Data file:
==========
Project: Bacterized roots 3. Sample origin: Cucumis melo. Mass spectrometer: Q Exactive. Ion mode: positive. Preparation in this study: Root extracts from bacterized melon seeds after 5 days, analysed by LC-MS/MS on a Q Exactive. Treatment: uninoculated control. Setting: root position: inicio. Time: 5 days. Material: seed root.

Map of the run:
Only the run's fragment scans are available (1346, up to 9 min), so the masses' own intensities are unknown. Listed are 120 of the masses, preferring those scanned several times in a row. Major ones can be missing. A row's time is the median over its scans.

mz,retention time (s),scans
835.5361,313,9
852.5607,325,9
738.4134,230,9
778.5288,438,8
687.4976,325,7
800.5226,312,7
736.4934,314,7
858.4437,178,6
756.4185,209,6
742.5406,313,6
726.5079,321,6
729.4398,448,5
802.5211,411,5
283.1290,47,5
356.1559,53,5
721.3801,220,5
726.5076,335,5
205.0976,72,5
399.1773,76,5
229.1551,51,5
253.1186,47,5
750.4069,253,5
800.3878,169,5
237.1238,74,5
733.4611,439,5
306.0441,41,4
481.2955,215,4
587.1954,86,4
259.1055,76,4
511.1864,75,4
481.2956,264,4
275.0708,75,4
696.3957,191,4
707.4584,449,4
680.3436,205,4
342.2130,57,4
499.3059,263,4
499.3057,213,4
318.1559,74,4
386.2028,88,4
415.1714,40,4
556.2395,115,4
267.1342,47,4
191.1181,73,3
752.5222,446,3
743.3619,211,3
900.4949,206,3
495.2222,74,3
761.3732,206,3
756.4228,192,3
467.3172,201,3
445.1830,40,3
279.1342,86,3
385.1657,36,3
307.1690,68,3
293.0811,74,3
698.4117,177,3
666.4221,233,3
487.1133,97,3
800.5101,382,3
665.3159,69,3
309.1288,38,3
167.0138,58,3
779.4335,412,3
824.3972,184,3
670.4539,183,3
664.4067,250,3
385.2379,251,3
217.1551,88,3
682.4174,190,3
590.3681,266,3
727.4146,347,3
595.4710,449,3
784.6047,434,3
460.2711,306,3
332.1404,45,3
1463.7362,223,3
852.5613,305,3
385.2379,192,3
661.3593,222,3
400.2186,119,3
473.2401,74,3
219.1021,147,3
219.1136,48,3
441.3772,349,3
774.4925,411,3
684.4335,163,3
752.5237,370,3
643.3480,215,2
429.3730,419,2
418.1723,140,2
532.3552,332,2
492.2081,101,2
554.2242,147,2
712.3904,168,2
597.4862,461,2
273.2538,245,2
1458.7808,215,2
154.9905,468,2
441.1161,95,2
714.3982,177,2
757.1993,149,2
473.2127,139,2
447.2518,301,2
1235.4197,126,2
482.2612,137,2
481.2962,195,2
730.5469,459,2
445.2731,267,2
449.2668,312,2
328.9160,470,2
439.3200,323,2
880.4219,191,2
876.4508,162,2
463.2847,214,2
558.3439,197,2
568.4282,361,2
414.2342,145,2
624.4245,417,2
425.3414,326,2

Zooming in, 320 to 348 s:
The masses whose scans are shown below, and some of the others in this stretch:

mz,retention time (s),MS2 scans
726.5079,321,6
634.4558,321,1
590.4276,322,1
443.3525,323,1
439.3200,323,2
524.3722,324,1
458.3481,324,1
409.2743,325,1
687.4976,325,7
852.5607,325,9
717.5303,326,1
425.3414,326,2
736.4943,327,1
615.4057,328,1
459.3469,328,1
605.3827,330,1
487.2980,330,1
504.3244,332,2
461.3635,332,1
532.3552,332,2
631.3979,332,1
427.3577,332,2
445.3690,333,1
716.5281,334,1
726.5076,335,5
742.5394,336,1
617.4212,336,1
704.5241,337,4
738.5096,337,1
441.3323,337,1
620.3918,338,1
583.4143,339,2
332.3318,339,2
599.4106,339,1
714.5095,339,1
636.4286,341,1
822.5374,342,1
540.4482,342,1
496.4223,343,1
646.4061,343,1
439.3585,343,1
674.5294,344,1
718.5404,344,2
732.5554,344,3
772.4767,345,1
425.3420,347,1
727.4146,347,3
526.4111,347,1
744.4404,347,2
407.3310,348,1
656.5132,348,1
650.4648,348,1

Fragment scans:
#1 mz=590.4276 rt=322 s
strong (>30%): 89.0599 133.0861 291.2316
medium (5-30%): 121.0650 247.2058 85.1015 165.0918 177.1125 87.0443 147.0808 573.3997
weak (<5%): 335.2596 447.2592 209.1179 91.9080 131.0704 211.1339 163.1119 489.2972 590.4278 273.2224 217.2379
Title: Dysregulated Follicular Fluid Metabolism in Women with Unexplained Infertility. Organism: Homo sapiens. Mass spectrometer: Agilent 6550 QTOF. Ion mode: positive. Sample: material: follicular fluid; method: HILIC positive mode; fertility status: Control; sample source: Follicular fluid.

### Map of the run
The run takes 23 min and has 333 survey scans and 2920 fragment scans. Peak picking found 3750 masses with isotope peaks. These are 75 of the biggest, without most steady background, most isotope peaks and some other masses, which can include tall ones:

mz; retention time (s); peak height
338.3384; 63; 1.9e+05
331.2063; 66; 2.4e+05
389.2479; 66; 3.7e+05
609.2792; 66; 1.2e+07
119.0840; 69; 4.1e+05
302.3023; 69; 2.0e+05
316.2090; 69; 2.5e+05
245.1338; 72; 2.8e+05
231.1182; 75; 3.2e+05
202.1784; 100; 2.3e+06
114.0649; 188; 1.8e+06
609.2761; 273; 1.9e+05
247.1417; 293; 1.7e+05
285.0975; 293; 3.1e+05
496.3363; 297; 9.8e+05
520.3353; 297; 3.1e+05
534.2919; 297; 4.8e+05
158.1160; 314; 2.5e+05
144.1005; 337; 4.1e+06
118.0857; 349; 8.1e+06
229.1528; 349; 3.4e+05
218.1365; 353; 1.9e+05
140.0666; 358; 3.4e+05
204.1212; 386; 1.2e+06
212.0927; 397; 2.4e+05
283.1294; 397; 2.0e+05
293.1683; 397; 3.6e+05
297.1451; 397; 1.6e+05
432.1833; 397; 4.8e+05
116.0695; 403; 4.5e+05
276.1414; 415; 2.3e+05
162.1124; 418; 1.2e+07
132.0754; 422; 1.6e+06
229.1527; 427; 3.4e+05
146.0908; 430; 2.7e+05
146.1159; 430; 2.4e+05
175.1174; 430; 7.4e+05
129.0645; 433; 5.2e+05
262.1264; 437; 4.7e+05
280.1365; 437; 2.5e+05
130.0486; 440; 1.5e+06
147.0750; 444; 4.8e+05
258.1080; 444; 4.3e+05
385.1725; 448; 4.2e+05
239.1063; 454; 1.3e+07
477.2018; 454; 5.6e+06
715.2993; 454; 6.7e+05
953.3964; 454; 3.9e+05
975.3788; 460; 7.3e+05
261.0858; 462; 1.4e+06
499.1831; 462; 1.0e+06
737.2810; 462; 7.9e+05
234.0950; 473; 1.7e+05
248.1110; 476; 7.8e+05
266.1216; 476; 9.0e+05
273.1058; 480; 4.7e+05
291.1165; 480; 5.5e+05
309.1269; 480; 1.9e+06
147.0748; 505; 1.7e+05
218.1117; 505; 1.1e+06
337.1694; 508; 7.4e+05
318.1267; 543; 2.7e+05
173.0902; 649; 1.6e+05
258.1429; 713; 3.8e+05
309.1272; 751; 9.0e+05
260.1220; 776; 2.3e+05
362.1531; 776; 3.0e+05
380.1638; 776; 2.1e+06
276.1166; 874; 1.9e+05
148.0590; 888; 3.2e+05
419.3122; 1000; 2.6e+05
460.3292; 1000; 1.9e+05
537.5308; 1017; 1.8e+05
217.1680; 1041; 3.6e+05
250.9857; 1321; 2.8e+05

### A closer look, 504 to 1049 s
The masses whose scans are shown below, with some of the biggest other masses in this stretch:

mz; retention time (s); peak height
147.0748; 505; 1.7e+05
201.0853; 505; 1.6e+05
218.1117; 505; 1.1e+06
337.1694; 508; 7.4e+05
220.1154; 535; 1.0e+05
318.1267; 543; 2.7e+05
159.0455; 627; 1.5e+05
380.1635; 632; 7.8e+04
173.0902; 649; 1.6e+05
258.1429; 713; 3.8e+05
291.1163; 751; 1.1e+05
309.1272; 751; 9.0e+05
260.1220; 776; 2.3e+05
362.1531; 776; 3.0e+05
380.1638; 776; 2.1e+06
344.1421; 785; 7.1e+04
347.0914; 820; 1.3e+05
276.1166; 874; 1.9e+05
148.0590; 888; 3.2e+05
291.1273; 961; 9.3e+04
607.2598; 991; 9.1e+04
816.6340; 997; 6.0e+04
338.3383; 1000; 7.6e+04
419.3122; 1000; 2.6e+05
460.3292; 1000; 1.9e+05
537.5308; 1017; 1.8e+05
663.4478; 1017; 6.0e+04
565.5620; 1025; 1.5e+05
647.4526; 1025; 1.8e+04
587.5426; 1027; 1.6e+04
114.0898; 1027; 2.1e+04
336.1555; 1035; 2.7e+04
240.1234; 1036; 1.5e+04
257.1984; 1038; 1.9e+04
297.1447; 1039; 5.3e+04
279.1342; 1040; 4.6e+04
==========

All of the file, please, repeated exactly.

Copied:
Project: Bacterized roots 3. Sample origin: Cucumis melo. Mass spectrometer: Q Exactive. Ion mode: positive. Preparation in this study: Root extracts from bacterized melon seeds after 5 days, analysed by LC-MS/MS on a Q Exactive. Treatment: uninoculated control. Setting: root position: inicio. Time: 5 days. Material: seed root.

Map of the run:
Only the run's fragment scans are available (1346, up to 9 min), so the masses' own intensities are unknown. Listed are 120 of the masses, preferring those scanned several times in a row. Major ones can be missing. A row's time is the median over its scans.

mz,retention time (s),scans
835.5361,313,9
852.5607,325,9
738.4134,230,9
778.5288,438,8
687.4976,325,7
800.5226,312,7
736.4934,314,7
858.4437,178,6
756.4185,209,6
742.5406,313,6
726.5079,321,6
729.4398,448,5
802.5211,411,5
283.1290,47,5
356.1559,53,5
721.3801,220,5
726.5076,335,5
205.0976,72,5
399.1773,76,5
229.1551,51,5
253.1186,47,5
750.4069,253,5
800.3878,169,5
237.1238,74,5
733.4611,439,5
306.0441,41,4
481.2955,215,4
587.1954,86,4
259.1055,76,4
511.1864,75,4
481.2956,264,4
275.0708,75,4
696.3957,191,4
707.4584,449,4
680.3436,205,4
342.2130,57,4
499.3059,263,4
499.3057,213,4
318.1559,74,4
386.2028,88,4
415.1714,40,4
556.2395,115,4
267.1342,47,4
191.1181,73,3
752.5222,446,3
743.3619,211,3
900.4949,206,3
495.2222,74,3
761.3732,206,3
756.4228,192,3
467.3172,201,3
445.1830,40,3
279.1342,86,3
385.1657,36,3
307.1690,68,3
293.0811,74,3
698.4117,177,3
666.4221,233,3
487.1133,97,3
800.5101,382,3
665.3159,69,3
309.1288,38,3
167.0138,58,3
779.4335,412,3
824.3972,184,3
670.4539,183,3
664.4067,250,3
385.2379,251,3
217.1551,88,3
682.4174,190,3
590.3681,266,3
727.4146,347,3
595.4710,449,3
784.6047,434,3
460.2711,306,3
332.1404,45,3
1463.7362,223,3
852.5613,305,3
385.2379,192,3
661.3593,222,3
400.2186,119,3
473.2401,74,3
219.1021,147,3
219.1136,48,3
441.3772,349,3
774.4925,411,3
684.4335,163,3
752.5237,370,3
643.3480,215,2
429.3730,419,2
418.1723,140,2
532.3552,332,2
492.2081,101,2
554.2242,147,2
712.3904,168,2
597.4862,461,2
273.2538,245,2
1458.7808,215,2
154.9905,468,2
441.1161,95,2
714.3982,177,2
757.1993,149,2
473.2127,139,2
447.2518,301,2
1235.4197,126,2
482.2612,137,2
481.2962,195,2
730.5469,459,2
445.2731,267,2
449.2668,312,2
328.9160,470,2
439.3200,323,2
880.4219,191,2
876.4508,162,2
463.2847,214,2
558.3439,197,2
568.4282,361,2
414.2342,145,2
624.4245,417,2
425.3414,326,2

Zooming in, 320 to 348 s:
The masses whose scans are shown below, and some of the others in this stretch:

mz,retention time (s),MS2 scans
726.5079,321,6
634.4558,321,1
590.4276,322,1
443.3525,323,1
439.3200,323,2
524.3722,324,1
458.3481,324,1
409.2743,325,1
687.4976,325,7
852.5607,325,9
717.5303,326,1
425.3414,326,2
736.4943,327,1
615.4057,328,1
459.3469,328,1
605.3827,330,1
487.2980,330,1
504.3244,332,2
461.3635,332,1
532.3552,332,2
631.3979,332,1
427.3577,332,2
445.3690,333,1
716.5281,334,1
726.5076,335,5
742.5394,336,1
617.4212,336,1
704.5241,337,4
738.5096,337,1
441.3323,337,1
620.3918,338,1
583.4143,339,2
332.3318,339,2
599.4106,339,1
714.5095,339,1
636.4286,341,1
822.5374,342,1
540.4482,342,1
496.4223,343,1
646.4061,343,1
439.3585,343,1
674.5294,344,1
718.5404,344,2
732.5554,344,3
772.4767,345,1
425.3420,347,1
727.4146,347,3
526.4111,347,1
744.4404,347,2
407.3310,348,1
656.5132,348,1
650.4648,348,1

Fragment scans:
#1 mz=590.4276 rt=322 s
strong (>30%): 89.0599 133.0861 291.2316
medium (5-30%): 121.0650 247.2058 85.1015 165.0918 177.1125 87.0443 147.0808 573.3997
weak (<5%): 335.2596 447.2592 209.1179 91.9080 131.0704 211.1339 163.1119 489.2972 590.4278 273.2224 217.2379
Title: Dysregulated Follicular Fluid Metabolism in Women with Unexplained Infertility. Organism: Homo sapiens. Mass spectrometer: Agilent 6550 QTOF. Ion mode: positive. Sample: material: follicular fluid; method: HILIC positive mode; fertility status: Control; sample source: Follicular fluid.

### Map of the run
The run takes 23 min and has 333 survey scans and 2920 fragment scans. Peak picking found 3750 masses with isotope peaks. These are 75 of the biggest, without most steady background, most isotope peaks and some other masses, which can include tall ones:

mz; retention time (s); peak height
338.3384; 63; 1.9e+05
331.2063; 66; 2.4e+05
389.2479; 66; 3.7e+05
609.2792; 66; 1.2e+07
119.0840; 69; 4.1e+05
302.3023; 69; 2.0e+05
316.2090; 69; 2.5e+05
245.1338; 72; 2.8e+05
231.1182; 75; 3.2e+05
202.1784; 100; 2.3e+06
114.0649; 188; 1.8e+06
609.2761; 273; 1.9e+05
247.1417; 293; 1.7e+05
285.0975; 293; 3.1e+05
496.3363; 297; 9.8e+05
520.3353; 297; 3.1e+05
534.2919; 297; 4.8e+05
158.1160; 314; 2.5e+05
144.1005; 337; 4.1e+06
118.0857; 349; 8.1e+06
229.1528; 349; 3.4e+05
218.1365; 353; 1.9e+05
140.0666; 358; 3.4e+05
204.1212; 386; 1.2e+06
212.0927; 397; 2.4e+05
283.1294; 397; 2.0e+05
293.1683; 397; 3.6e+05
297.1451; 397; 1.6e+05
432.1833; 397; 4.8e+05
116.0695; 403; 4.5e+05
276.1414; 415; 2.3e+05
162.1124; 418; 1.2e+07
132.0754; 422; 1.6e+06
229.1527; 427; 3.4e+05
146.0908; 430; 2.7e+05
146.1159; 430; 2.4e+05
175.1174; 430; 7.4e+05
129.0645; 433; 5.2e+05
262.1264; 437; 4.7e+05
280.1365; 437; 2.5e+05
130.0486; 440; 1.5e+06
147.0750; 444; 4.8e+05
258.1080; 444; 4.3e+05
385.1725; 448; 4.2e+05
239.1063; 454; 1.3e+07
477.2018; 454; 5.6e+06
715.2993; 454; 6.7e+05
953.3964; 454; 3.9e+05
975.3788; 460; 7.3e+05
261.0858; 462; 1.4e+06
499.1831; 462; 1.0e+06
737.2810; 462; 7.9e+05
234.0950; 473; 1.7e+05
248.1110; 476; 7.8e+05
266.1216; 476; 9.0e+05
273.1058; 480; 4.7e+05
291.1165; 480; 5.5e+05
309.1269; 480; 1.9e+06
147.0748; 505; 1.7e+05
218.1117; 505; 1.1e+06
337.1694; 508; 7.4e+05
318.1267; 543; 2.7e+05
173.0902; 649; 1.6e+05
258.1429; 713; 3.8e+05
309.1272; 751; 9.0e+05
260.1220; 776; 2.3e+05
362.1531; 776; 3.0e+05
380.1638; 776; 2.1e+06
276.1166; 874; 1.9e+05
148.0590; 888; 3.2e+05
419.3122; 1000; 2.6e+05
460.3292; 1000; 1.9e+05
537.5308; 1017; 1.8e+05
217.1680; 1041; 3.6e+05
250.9857; 1321; 2.8e+05

### A closer look, 504 to 1049 s
The masses whose scans are shown below, with some of the biggest other masses in this stretch:

mz; retention time (s); peak height
147.0748; 505; 1.7e+05
201.0853; 505; 1.6e+05
218.1117; 505; 1.1e+06
337.1694; 508; 7.4e+05
220.1154; 535; 1.0e+05
318.1267; 543; 2.7e+05
159.0455; 627; 1.5e+05
380.1635; 632; 7.8e+04
173.0902; 649; 1.6e+05
258.1429; 713; 3.8e+05
291.1163; 751; 1.1e+05
309.1272; 751; 9.0e+05
260.1220; 776; 2.3e+05
362.1531; 776; 3.0e+05
380.1638; 776; 2.1e+06
344.1421; 785; 7.1e+04
347.0914; 820; 1.3e+05
276.1166; 874; 1.9e+05
148.0590; 888; 3.2e+05
291.1273; 961; 9.3e+04
607.2598; 991; 9.1e+04
816.6340; 997; 6.0e+04
338.3383; 1000; 7.6e+04
419.3122; 1000; 2.6e+05
460.3292; 1000; 1.9e+05
537.5308; 1017; 1.8e+05
663.4478; 1017; 6.0e+04
565.5620; 1025; 1.5e+05
647.4526; 1025; 1.8e+04
587.5426; 1027; 1.6e+04
114.0898; 1027; 2.1e+04
336.1555; 1035; 2.7e+04
240.1234; 1036; 1.5e+04
257.1984; 1038; 1.9e+04
297.1447; 1039; 5.3e+04
279.1342; 1040; 4.6e+04